Where Does All Government Money Come From?

By Stefano Tromba
September 15, 2020

With so much talk of stimulus checks and a potential second relief package discussed in Washington, we at Fingercheck thought to answer the question, “where is all this money coming from?” To do that, we looked at money pumped into the economy by way of stimulus checks, PPP funding, and small business lending programs.

Now, most people assume that the government funds all this spending with the taxes they collect. However, things don’t work exactly like that.

In the United States, we run a deficit. This means we spend more than we take in.  So, where does all the money come from? Simply stated, we borrow it.

A Spending Trifecta

The three key players to be aware of in this spend/borrow dynamic are Congress, The Treasury Department, and the Federal Reserve –better known as, “The Fed”. Let’s use the last stimulus check as an example. So, Congress wrangles over the legislation and authorizes the bill for your $1,200 check. It’s then passed along to the treasury department. The treasury issues bonds, bills, and notes which are essentially just IOUs. This acts as a “promise” to pay back the borrowed money later, with a small amount of interest.

The buyers of these IOU’s, who provide the loaned money, can be anyone: individuals institutions, sovereign governments, etc. However, the big one that everyone talks about is the Fed. The Fed is an interesting buyer of these IOU’s because it has the magical power to create money by clicking a button on a screen. They can credit the treasury department with the money. Thus purchasing the IOU’s and purchasing the bonds, T-Bills, etc. and credit the treasury with the money. The FED then holds those IOU’s on its balance sheet as assets. Now, because of this common practice, the balance sheet has ballooned to over $7T. This causes some to worry that we may be heading toward inflation as a result.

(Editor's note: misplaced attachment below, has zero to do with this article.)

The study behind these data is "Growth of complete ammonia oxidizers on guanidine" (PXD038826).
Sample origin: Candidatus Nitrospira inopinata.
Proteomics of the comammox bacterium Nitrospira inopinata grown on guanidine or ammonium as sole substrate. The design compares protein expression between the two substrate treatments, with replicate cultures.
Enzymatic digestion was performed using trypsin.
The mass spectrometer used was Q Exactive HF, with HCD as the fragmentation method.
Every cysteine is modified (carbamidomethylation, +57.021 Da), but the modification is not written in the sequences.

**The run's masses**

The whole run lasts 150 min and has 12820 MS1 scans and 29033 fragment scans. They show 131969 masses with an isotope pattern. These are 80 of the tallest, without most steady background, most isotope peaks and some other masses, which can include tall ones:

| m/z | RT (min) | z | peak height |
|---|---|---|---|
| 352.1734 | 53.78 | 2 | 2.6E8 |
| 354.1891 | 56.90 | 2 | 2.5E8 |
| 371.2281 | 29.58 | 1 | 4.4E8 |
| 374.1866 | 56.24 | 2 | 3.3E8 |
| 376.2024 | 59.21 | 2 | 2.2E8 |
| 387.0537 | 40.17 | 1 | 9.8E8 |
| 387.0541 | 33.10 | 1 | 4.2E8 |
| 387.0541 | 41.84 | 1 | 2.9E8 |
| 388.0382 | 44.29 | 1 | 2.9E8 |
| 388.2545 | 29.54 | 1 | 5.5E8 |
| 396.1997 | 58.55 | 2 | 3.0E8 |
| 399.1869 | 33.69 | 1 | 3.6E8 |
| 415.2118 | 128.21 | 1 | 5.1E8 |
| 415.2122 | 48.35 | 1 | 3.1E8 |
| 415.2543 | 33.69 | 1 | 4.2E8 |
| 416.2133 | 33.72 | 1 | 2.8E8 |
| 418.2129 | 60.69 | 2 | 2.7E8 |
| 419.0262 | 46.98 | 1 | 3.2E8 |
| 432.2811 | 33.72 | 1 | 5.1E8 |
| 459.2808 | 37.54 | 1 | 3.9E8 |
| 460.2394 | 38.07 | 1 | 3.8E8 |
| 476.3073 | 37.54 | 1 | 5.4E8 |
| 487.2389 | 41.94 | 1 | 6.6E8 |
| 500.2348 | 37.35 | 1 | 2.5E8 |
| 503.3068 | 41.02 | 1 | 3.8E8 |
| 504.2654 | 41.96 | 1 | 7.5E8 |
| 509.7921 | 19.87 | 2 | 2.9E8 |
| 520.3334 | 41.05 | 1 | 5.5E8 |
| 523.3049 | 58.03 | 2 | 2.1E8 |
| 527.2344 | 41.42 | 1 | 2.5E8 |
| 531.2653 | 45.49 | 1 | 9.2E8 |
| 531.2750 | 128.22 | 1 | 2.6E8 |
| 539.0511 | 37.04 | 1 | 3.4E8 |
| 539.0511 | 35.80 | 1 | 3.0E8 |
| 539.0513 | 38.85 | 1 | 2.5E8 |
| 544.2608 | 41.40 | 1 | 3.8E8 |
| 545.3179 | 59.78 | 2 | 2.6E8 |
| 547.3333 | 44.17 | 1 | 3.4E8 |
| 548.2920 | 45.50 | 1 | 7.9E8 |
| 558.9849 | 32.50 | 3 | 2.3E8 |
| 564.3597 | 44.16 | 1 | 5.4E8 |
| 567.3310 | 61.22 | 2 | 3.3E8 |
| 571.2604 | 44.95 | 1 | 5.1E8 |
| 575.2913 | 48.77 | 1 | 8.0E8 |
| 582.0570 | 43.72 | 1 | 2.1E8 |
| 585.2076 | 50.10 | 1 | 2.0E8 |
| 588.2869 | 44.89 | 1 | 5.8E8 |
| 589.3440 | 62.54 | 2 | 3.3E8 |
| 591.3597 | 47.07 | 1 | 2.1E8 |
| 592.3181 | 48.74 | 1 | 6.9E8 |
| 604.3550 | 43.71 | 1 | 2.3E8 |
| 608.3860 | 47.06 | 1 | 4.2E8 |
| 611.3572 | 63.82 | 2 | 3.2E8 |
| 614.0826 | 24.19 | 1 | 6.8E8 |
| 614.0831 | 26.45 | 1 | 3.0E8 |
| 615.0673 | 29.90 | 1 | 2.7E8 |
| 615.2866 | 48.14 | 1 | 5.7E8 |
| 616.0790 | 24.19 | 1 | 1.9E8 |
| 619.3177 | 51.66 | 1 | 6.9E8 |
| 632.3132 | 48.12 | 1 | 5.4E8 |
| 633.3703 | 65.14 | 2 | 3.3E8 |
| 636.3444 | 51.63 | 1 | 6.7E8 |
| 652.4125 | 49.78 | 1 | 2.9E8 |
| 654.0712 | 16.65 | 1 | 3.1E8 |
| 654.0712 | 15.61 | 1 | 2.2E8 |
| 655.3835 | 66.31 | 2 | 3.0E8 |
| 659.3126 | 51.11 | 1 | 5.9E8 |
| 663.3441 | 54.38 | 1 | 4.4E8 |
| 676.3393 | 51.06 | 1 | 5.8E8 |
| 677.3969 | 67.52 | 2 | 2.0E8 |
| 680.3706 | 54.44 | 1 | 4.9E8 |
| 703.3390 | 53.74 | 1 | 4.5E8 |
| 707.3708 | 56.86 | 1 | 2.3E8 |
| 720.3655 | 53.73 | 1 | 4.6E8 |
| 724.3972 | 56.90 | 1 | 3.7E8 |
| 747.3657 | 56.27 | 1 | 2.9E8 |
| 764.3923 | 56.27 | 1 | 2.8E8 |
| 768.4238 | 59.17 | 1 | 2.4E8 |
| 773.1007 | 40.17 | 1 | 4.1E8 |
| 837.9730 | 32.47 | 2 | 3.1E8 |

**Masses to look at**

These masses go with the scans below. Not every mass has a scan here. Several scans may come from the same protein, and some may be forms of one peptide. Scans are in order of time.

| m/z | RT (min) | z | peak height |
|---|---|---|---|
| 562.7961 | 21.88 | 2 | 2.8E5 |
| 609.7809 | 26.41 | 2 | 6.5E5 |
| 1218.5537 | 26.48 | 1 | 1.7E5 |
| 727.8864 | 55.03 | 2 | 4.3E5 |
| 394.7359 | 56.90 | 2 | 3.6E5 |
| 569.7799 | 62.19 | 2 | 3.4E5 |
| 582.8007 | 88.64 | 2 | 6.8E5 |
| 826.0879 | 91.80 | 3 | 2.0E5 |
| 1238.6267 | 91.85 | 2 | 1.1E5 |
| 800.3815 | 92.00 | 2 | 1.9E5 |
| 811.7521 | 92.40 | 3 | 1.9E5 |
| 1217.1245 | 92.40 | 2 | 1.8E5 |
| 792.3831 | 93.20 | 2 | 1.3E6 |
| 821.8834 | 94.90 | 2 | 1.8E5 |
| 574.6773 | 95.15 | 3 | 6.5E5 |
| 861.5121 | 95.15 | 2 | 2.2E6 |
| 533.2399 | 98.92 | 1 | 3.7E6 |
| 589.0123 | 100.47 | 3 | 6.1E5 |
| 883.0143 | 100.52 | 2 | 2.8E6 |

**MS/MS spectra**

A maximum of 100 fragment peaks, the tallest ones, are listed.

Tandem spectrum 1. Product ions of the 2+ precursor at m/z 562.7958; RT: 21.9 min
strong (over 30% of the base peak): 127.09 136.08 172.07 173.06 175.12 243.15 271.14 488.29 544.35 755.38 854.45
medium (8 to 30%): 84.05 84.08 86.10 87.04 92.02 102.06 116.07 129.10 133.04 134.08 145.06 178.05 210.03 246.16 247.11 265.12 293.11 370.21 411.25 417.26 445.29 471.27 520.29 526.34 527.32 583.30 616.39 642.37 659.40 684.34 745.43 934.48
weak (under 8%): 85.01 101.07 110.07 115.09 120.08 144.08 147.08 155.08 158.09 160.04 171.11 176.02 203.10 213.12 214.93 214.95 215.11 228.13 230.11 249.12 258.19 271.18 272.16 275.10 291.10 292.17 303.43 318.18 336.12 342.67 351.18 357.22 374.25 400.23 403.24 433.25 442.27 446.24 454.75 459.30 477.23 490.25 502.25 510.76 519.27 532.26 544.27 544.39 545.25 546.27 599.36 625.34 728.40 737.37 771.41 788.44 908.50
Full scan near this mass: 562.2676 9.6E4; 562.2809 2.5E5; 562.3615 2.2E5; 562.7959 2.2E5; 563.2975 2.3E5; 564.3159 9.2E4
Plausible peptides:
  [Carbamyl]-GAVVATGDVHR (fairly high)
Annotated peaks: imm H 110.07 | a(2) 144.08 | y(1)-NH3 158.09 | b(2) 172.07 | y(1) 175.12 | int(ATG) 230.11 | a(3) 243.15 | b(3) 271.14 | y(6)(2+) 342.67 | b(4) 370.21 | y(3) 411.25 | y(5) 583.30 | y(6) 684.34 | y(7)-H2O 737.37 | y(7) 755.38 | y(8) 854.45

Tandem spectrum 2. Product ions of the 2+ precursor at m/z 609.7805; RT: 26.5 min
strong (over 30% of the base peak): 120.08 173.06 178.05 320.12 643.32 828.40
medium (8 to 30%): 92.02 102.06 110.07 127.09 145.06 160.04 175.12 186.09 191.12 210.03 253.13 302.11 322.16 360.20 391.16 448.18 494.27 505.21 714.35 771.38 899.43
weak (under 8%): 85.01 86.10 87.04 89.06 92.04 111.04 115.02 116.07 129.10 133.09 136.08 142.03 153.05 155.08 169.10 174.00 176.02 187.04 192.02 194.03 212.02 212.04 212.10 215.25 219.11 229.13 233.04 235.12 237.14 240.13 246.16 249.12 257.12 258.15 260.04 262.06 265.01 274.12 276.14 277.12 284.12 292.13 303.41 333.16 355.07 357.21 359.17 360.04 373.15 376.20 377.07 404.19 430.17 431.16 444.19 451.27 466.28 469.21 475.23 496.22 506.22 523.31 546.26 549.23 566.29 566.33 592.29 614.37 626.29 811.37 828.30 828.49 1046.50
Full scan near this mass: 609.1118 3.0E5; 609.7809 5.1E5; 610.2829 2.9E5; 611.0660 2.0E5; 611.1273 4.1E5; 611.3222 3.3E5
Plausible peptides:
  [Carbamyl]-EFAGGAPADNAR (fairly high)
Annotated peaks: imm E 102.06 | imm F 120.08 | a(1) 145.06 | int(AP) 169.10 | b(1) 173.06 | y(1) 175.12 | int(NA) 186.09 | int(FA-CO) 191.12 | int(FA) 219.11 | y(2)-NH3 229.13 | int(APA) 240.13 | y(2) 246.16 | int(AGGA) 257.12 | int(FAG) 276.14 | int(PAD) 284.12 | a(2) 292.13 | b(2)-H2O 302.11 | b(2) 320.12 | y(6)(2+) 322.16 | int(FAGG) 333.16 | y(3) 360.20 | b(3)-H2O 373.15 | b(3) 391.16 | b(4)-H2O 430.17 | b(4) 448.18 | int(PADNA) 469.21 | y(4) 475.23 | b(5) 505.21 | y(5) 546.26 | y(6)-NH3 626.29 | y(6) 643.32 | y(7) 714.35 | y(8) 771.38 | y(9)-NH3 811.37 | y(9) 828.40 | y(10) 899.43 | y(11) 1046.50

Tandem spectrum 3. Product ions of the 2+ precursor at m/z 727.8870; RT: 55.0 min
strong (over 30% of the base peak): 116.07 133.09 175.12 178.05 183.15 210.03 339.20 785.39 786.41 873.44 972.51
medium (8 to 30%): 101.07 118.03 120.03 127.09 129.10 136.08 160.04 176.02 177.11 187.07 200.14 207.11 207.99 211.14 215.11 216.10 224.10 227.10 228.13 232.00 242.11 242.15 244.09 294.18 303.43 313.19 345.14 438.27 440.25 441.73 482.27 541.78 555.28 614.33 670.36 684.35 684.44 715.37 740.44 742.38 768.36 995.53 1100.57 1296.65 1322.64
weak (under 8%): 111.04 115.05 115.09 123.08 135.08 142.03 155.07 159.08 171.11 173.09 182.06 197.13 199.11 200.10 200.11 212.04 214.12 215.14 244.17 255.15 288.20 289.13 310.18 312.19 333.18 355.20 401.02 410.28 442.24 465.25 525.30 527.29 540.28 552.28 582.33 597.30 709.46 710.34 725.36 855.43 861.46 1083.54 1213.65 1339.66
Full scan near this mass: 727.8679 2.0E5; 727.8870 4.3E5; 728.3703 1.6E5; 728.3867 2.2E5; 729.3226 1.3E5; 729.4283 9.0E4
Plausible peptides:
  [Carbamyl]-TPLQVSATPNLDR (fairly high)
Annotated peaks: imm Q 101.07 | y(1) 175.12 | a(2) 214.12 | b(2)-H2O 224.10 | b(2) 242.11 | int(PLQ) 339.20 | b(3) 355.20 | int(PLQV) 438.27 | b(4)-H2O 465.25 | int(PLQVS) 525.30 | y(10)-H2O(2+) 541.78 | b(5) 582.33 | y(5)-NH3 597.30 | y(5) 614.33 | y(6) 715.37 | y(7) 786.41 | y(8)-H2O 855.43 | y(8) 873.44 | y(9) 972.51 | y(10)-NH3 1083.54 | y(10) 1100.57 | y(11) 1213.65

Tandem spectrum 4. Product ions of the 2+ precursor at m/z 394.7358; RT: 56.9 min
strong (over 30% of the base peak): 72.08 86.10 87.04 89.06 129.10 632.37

The Question of Inflation

In simple terms, inflation occurs when you have too much money chasing too few goods. At the moment, we don’t have that problem. Much of the funding that went into the stimulus spending, is being used to plug a hole that existed due to the pandemic. However, the concern is that in the future is if the government does not know when to pull back on all of these programs or pull back on the size of the fed’s balance sheet and its money-printing activities. In that case, you may have a situation where there’s too much demand and not enough supply which leads to prices rising and that is the inflation that we want to avoid.

So, where do tax dollars go?

Now, this begs the question, “where do tax dollars go?” Well, that’s easy. The majority of tax dollars help fund defense, Social Security, Medicare, a variety of health programs, and social programs like disability payments and food stamps. A portion of it, (or what’s left) goes toward paying off the interest on the national debt. And with a debt of over $7T, it seems like we’ll be paying it off for quite some time.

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